And yesterday, our former wing vice commander, Colonel Paul Huffman, died as his cancers overcame him, hours after he asked his wife to let him leave the ICU and die at home. My own cancer, heart disease, diabetes, peripheral neuropathy, added to the spinal cord injury I had during the Persian Gulf War, worry me. Agent Orange worries me. It worries all of us who flew the contaminated UC-123K.
Had I read your press release properly written last year, I’d have been alerted to the fact of possible Agent Orange exposure. Time to watch those PSA numbers! Time to get into the Agent Orange Registry! Time to get a cardiac stress test! Time for your PA warning to take some precautions. Imagine - your press release might have actually helped me and others like me. Instead, your press release failed us, failed the public, and failed the media which trusted you to represent the Air Force to the public. 
Time to take an ethics course.
W.T. Carter, Major, USAF, Retired

27 September 2011

Open Letter of Complaint - AF Public Affairs & C-123K Agent Orange Issue

(a letter of complaint submitted in June and unanswered in the four months since)
Office of Public Affairs
Department of the Air Force           
The Pentagon
Washington, DC

Dear Sir or Madam,

In April 2010 the 75th ABW, Hill AFB, Utah prepared in advance a press release describing the destruction of the remaining C-123K/UC-123K aircraft at the Davis-Monthan AFB. I believe this to have been deceptive and harmful to Air Force interests.

Throughout the period 2000-2010, intense concern was raised at different agencies, including the Office of Secretary of Defense, the Air Staff, the Air Force Surgeon General, the Air Force Office of Environmental Law, the Deputy Undersecretary of the Army, HQ Air Force Material Command and more. The concern: dioxin contamination left on the aircraft from their Vietnam War service as Agent Orange spray aircraft in Operation Ranch Hand.

1993 seems to be the first time when tests were ordered on Patches, the Air Force Museum’s famous C-123, was tested before positioning inside the museum. It tested positive for dioxin…in the words of the Air Force test it was “heavily contaminated”. Other Air Force tests resulted in the aircraft being labeled "extremely hazardous, extremely dangerous, extremely contaminated".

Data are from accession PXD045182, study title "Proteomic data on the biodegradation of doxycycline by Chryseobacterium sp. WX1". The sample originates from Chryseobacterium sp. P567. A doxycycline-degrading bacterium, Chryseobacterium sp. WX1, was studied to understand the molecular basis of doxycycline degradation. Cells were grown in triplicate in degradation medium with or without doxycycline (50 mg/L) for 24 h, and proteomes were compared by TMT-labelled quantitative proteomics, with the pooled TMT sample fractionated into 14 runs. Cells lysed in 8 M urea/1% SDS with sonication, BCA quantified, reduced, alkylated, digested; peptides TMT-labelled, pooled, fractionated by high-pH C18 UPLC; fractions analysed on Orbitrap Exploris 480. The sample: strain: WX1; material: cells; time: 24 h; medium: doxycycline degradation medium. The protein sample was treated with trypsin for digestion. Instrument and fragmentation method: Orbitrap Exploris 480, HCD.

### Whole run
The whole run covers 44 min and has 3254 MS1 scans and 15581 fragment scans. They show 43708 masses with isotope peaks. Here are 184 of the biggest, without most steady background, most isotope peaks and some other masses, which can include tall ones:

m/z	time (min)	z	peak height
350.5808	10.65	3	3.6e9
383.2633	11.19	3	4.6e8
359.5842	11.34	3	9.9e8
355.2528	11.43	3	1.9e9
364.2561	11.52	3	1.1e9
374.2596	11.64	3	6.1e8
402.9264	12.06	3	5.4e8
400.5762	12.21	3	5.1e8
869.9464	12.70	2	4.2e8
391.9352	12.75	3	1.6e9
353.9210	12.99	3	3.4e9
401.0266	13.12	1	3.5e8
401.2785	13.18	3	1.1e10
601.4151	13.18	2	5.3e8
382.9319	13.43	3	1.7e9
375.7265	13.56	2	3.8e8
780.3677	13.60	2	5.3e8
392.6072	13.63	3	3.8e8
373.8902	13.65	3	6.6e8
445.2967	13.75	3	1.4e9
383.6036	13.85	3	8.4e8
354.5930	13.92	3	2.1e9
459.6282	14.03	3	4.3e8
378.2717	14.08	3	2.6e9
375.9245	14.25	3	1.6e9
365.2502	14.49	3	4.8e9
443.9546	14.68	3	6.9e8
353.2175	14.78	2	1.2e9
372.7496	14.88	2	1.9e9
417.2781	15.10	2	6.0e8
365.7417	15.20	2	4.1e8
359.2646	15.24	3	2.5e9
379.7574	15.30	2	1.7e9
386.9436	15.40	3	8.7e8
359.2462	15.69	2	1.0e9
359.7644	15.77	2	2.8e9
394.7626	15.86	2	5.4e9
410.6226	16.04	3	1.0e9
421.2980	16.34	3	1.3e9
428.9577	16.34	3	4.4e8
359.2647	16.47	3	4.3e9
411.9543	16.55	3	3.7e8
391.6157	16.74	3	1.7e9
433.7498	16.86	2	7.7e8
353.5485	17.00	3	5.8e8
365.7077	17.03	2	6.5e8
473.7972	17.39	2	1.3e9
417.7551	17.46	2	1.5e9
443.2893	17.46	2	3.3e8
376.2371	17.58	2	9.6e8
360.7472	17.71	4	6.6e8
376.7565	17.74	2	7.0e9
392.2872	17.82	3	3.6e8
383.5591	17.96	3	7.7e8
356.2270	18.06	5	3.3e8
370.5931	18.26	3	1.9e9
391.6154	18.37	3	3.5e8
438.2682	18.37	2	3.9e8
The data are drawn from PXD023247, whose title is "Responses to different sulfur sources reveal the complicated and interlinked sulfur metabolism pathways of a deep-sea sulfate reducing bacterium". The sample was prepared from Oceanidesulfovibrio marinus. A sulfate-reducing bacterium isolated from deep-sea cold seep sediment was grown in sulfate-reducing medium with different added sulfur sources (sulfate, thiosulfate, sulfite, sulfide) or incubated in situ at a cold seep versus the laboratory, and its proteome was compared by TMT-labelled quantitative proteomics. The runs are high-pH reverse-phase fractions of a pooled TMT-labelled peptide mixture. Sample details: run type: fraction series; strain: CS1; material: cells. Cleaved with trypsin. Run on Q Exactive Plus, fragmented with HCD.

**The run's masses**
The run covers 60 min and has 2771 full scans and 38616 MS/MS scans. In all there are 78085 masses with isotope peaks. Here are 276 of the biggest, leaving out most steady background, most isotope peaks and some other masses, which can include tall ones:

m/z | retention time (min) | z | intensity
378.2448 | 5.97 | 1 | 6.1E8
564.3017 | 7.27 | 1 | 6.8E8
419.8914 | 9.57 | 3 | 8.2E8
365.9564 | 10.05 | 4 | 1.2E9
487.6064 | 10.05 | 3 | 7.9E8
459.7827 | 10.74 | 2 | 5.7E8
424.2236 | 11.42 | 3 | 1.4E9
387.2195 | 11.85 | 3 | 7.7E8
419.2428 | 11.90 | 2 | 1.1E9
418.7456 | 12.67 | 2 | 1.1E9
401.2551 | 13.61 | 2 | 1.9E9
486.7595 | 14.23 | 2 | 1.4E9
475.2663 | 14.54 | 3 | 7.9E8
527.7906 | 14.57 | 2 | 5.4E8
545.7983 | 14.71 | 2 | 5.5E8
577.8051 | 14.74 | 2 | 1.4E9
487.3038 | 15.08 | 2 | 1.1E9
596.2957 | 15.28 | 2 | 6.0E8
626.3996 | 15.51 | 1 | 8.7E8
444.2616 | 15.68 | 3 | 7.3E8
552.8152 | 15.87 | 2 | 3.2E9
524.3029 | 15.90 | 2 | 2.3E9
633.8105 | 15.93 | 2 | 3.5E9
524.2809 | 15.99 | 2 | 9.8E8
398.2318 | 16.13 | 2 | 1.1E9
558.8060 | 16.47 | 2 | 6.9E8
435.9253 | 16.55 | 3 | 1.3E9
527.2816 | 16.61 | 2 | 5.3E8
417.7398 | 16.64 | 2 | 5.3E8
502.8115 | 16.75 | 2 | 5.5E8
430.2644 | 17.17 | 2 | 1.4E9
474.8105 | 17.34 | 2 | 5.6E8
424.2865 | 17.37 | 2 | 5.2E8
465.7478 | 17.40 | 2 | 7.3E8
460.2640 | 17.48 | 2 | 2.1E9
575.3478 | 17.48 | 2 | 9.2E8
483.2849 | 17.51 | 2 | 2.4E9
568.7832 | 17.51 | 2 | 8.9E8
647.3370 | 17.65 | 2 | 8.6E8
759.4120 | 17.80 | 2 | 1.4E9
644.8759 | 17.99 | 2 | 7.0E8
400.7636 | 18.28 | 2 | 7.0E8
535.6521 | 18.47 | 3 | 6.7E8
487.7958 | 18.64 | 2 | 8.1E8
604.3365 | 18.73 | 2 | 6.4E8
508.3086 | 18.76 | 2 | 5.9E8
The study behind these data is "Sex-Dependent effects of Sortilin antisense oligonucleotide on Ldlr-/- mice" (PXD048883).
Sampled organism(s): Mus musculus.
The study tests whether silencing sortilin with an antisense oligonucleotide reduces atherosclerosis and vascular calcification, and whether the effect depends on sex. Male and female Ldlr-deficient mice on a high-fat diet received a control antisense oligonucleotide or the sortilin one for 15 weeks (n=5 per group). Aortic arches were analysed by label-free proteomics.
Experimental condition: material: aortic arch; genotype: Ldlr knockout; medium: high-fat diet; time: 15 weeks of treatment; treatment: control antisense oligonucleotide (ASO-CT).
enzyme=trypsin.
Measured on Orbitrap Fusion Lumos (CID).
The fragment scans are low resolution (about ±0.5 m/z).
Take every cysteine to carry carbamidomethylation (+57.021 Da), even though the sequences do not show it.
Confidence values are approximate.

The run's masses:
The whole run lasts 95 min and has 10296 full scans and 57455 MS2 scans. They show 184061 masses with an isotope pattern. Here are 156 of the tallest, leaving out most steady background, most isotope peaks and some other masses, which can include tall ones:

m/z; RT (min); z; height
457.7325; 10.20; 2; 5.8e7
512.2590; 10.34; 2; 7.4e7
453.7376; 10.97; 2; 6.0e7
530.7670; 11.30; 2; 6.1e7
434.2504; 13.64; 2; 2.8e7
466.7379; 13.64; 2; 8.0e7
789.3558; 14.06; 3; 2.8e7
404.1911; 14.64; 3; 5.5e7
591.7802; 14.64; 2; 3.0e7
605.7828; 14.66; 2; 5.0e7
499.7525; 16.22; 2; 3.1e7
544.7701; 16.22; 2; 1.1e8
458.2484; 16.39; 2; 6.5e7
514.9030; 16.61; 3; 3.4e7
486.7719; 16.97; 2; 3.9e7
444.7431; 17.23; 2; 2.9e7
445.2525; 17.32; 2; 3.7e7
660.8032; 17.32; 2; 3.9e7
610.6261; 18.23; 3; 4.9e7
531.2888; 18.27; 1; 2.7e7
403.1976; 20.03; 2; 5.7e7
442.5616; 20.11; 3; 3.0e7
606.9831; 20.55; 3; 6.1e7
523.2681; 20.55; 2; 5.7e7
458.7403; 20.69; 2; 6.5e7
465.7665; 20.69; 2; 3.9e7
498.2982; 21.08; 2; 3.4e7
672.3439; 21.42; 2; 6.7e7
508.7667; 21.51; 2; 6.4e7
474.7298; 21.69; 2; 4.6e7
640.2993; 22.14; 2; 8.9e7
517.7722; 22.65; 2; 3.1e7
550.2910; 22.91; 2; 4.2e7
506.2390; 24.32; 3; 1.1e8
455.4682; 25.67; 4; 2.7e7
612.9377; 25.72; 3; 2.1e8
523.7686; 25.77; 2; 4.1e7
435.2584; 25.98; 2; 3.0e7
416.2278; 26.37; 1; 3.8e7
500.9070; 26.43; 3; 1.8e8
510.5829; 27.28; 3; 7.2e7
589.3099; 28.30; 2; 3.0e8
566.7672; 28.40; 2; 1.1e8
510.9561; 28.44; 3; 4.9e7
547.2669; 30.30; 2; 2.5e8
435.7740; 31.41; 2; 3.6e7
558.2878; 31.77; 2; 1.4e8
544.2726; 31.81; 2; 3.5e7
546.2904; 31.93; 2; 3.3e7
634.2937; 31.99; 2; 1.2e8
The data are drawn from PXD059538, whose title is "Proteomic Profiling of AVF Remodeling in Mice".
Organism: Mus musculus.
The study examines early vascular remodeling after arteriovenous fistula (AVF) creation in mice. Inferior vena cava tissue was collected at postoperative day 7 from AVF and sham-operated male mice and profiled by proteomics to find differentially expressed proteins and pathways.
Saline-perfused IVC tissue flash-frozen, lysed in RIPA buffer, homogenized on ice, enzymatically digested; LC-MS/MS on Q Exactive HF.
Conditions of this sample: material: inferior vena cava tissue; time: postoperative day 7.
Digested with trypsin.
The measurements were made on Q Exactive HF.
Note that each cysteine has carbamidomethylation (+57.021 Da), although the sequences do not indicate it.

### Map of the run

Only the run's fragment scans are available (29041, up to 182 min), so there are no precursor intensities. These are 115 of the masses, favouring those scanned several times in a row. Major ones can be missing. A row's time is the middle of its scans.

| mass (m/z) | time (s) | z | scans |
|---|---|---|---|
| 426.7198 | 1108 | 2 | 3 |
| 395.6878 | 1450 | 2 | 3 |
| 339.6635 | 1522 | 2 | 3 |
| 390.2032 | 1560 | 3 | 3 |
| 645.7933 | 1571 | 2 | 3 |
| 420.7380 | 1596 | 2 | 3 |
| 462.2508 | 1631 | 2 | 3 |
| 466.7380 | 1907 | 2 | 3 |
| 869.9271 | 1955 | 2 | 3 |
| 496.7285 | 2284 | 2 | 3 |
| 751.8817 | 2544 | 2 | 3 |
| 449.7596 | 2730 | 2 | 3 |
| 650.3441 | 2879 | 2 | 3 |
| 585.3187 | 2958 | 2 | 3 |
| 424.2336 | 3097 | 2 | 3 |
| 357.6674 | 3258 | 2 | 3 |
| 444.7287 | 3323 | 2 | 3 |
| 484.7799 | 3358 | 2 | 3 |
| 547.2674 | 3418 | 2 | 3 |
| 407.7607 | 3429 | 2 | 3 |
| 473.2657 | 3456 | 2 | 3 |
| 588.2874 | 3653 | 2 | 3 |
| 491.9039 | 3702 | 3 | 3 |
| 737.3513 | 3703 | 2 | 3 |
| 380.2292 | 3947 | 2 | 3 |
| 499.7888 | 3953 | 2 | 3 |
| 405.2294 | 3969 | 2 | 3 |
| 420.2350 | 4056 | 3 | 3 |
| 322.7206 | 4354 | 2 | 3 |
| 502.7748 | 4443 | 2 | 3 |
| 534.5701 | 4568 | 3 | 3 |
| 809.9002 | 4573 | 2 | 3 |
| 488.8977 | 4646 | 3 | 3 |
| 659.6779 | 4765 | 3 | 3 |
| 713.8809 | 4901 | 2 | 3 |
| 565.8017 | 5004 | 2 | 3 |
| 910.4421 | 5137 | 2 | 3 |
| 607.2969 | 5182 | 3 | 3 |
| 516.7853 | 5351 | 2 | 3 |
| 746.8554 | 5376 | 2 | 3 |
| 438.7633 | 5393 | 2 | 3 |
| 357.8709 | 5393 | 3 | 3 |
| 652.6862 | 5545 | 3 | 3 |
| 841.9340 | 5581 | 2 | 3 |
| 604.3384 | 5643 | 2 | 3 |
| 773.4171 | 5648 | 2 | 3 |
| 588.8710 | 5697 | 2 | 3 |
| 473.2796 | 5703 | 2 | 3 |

More tests and correspondence accumulate during the period 1994-2000 with the only concerns expressed being the disposal of the aircraft, safety of personnel at the Boneyard, whether Walt Disney films should be told that two of the C-123s they purchased for movie production were contaminated, whether foreign governments should be informed that the aircraft transferred to them were contaminated, and similar correspondence.

In 1996 AFMC’s Office of Environmental Law recommended the contamination be “kept within official channels”, a recommendation endorsed by the writer’s commander, the Director of the Office of Environmental Law.

In 2000 the Air Force joined with the General Services Administration in a court action to stop the contracted sale of some contaminated C123s. The federal judge took their evidence of the aircraft being “heavily contaminated, extremely dangerous, extremely hazardous, extremely contaminated, danger to the public” and other descriptions, and ordered the sale terminated to protect the public health (as recommended by the Air Force!)

26 September 2011

Response Sought from Hill AFB PA Officials

A question left this morning with George at the Hill AFB Public Affairs Office:

Regarding William Boor's 5 August 2009 Position Paper On Immediate Disposal/Recycle of 18 UC-123K "Agent Orange" Aircraft":

1. Why did the base final press release about these aircraft not mention "Agent Orange"?
2. Why did Mr. Boor in Para 7* cite the issue of presumptive compensation as one of the reasons to immediately dispose of the aircraft, when the veterans who were involved were exposed about 30 years earlier? Why cite as justification for immediate disposal of all remaining aircraft the prevention of presumptive compensation by veterans when the veterans have already been exposed to Agent Orange and would otherwise be eligible for VA benefits? Why the intense effort to prevent veterans from knowing about their exposure. Why the effort to sweep the problem of Agent Orange aircraft under the rug of an obscure and misleading press release? Shouldn't the Air Force be concerned about helping veterans who'd been exposed to Agent Orange toxins know about their exposure?